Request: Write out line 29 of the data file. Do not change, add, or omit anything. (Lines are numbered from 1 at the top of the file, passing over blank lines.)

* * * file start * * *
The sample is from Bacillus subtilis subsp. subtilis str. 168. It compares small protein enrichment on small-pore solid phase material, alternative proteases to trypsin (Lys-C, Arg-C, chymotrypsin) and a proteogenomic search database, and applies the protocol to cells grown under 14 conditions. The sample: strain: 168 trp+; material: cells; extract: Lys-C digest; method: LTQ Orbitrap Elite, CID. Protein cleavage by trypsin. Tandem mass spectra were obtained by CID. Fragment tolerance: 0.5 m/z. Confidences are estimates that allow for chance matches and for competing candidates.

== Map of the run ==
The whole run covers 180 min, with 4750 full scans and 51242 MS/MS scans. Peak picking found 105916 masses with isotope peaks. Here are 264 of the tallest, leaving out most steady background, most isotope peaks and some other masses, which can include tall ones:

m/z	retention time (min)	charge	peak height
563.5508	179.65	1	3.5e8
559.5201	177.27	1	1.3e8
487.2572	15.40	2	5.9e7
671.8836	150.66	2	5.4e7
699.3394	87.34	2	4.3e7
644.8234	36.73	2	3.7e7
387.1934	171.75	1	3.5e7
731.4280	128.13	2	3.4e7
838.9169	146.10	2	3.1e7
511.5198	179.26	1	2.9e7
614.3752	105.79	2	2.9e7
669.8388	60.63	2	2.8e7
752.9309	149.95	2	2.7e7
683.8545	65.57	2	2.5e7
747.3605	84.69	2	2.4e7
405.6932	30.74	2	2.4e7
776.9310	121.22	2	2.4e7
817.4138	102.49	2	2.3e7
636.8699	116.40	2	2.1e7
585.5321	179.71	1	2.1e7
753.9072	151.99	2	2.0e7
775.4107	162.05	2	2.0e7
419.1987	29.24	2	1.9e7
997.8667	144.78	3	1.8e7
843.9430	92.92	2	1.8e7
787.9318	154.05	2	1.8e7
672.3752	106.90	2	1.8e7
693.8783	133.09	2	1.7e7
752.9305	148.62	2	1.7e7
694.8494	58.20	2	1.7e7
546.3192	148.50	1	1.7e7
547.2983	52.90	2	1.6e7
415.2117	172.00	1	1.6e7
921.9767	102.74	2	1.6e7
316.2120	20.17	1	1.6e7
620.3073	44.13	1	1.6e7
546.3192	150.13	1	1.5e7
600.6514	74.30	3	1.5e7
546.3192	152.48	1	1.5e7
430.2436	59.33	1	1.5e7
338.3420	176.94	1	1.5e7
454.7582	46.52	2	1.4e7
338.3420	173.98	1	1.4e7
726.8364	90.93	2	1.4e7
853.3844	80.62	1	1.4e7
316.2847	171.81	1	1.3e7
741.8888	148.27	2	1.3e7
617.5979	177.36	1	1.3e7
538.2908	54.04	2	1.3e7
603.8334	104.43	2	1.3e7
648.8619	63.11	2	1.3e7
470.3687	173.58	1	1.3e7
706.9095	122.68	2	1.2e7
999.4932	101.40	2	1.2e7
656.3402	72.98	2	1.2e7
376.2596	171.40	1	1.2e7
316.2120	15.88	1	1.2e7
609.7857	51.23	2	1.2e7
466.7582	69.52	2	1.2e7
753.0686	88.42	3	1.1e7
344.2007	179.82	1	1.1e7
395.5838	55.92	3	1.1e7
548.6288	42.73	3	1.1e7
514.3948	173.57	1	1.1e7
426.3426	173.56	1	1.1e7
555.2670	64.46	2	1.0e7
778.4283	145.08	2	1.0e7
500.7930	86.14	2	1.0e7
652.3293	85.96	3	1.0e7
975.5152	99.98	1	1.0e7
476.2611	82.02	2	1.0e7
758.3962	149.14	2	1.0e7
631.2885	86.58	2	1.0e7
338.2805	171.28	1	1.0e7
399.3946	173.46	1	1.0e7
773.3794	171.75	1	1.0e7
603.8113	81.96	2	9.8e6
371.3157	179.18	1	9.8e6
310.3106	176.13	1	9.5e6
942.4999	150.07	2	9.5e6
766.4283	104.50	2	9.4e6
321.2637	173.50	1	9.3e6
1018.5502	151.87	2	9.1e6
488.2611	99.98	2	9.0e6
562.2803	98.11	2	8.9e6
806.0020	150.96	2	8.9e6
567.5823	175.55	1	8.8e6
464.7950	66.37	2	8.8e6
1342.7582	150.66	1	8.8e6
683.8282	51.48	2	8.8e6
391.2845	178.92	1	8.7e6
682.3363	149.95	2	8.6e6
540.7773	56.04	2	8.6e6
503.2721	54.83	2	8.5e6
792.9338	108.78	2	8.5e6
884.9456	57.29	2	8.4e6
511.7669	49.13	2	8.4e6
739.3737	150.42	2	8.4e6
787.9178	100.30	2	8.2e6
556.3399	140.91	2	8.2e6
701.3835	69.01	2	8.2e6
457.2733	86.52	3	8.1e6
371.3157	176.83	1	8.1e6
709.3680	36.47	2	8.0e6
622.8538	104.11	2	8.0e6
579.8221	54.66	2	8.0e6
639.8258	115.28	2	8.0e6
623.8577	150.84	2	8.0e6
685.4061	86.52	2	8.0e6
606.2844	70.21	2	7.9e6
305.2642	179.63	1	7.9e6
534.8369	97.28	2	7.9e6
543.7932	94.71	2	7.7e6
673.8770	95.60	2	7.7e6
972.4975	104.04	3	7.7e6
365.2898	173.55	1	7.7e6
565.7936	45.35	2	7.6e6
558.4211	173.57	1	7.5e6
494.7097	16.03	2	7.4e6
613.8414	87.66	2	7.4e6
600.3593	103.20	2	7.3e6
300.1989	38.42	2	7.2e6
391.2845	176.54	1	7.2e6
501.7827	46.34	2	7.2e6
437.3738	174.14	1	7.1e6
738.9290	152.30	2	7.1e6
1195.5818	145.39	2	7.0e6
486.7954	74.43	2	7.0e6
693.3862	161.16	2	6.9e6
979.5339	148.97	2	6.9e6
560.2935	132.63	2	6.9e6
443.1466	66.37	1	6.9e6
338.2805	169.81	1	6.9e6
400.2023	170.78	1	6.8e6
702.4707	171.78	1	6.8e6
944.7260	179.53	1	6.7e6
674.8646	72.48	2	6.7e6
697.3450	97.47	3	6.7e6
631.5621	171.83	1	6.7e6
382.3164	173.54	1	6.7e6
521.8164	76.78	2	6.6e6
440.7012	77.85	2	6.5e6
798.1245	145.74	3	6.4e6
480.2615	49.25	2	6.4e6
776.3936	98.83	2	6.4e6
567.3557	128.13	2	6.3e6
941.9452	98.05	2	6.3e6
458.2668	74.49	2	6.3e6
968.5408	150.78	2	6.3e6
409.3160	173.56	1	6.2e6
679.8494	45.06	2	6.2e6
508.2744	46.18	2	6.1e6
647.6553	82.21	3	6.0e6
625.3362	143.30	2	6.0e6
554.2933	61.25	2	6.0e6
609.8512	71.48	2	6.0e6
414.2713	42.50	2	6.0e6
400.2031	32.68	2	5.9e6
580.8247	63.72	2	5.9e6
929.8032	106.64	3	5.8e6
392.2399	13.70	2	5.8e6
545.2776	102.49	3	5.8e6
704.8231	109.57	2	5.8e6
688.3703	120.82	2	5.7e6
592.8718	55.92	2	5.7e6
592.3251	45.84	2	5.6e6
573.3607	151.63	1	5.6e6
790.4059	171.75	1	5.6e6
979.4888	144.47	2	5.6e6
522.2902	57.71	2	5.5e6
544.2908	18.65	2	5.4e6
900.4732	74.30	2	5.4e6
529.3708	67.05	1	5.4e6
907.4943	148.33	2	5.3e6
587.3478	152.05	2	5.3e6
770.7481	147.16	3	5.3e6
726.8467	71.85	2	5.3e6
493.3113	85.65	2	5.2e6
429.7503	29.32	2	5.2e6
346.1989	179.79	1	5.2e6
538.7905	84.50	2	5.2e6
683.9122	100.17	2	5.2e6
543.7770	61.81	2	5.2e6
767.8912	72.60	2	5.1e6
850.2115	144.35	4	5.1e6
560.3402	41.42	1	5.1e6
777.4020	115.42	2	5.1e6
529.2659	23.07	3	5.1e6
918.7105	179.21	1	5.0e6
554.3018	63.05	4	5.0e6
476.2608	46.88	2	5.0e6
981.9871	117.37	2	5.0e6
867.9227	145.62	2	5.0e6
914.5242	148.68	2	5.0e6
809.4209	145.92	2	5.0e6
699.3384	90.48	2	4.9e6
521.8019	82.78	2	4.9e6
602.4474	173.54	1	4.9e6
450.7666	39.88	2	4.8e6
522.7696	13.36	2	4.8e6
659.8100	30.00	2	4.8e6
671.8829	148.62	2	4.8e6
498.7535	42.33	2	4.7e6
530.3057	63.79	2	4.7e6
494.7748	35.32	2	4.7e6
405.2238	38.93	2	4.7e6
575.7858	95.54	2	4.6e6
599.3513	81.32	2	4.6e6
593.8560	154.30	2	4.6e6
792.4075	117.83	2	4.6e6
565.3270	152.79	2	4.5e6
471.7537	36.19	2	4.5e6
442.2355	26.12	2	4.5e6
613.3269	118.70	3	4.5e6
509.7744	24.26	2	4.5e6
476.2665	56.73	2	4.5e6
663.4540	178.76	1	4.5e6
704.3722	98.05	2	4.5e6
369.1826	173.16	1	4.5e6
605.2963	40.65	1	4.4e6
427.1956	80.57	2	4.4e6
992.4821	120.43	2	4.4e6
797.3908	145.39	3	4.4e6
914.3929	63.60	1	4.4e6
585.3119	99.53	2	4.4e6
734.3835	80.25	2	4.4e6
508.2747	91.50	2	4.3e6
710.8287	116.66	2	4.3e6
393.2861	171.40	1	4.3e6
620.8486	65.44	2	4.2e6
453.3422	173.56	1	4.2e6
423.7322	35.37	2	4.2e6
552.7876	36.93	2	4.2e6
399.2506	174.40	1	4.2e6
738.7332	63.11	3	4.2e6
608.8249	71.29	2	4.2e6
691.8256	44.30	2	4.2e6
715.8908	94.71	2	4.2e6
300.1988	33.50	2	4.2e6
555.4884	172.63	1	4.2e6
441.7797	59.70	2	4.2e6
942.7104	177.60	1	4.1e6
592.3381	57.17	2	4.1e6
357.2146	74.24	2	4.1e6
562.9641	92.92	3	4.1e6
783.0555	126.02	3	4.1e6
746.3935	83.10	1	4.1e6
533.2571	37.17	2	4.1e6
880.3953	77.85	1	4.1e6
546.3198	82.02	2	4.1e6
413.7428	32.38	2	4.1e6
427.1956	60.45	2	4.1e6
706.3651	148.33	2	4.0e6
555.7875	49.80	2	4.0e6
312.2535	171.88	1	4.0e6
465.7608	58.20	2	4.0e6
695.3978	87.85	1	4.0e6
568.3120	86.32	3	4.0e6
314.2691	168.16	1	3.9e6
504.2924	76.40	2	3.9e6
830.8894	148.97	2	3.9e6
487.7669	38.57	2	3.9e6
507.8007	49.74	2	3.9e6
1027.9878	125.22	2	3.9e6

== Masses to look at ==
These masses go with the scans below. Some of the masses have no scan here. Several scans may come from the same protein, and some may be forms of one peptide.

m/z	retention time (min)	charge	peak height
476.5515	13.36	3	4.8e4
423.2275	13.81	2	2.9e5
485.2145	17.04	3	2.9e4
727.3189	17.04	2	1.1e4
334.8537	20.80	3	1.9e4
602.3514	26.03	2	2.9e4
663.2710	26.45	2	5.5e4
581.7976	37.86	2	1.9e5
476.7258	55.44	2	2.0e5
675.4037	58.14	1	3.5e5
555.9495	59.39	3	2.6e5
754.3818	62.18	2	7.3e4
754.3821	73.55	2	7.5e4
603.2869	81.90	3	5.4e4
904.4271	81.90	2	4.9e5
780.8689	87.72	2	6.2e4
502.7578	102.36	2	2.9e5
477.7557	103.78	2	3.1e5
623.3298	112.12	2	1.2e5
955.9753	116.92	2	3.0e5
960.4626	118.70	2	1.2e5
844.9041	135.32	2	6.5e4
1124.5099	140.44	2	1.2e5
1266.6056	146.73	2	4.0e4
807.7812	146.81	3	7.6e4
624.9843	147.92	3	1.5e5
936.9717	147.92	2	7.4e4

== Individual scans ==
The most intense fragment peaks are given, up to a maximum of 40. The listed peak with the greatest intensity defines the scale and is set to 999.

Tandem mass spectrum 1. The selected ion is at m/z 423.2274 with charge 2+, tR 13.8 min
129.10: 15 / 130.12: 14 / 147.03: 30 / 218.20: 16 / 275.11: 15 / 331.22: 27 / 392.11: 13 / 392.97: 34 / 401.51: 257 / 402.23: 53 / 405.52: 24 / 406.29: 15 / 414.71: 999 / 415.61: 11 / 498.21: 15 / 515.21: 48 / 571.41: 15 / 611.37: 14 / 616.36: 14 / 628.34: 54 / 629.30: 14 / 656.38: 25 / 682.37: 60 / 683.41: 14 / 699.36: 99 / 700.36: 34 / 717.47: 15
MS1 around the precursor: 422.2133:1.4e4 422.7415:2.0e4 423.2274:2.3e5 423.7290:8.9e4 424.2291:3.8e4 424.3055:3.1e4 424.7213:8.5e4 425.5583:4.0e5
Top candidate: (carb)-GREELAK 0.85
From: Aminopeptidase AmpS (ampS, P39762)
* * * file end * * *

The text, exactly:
843.9430	92.92	2	1.8e7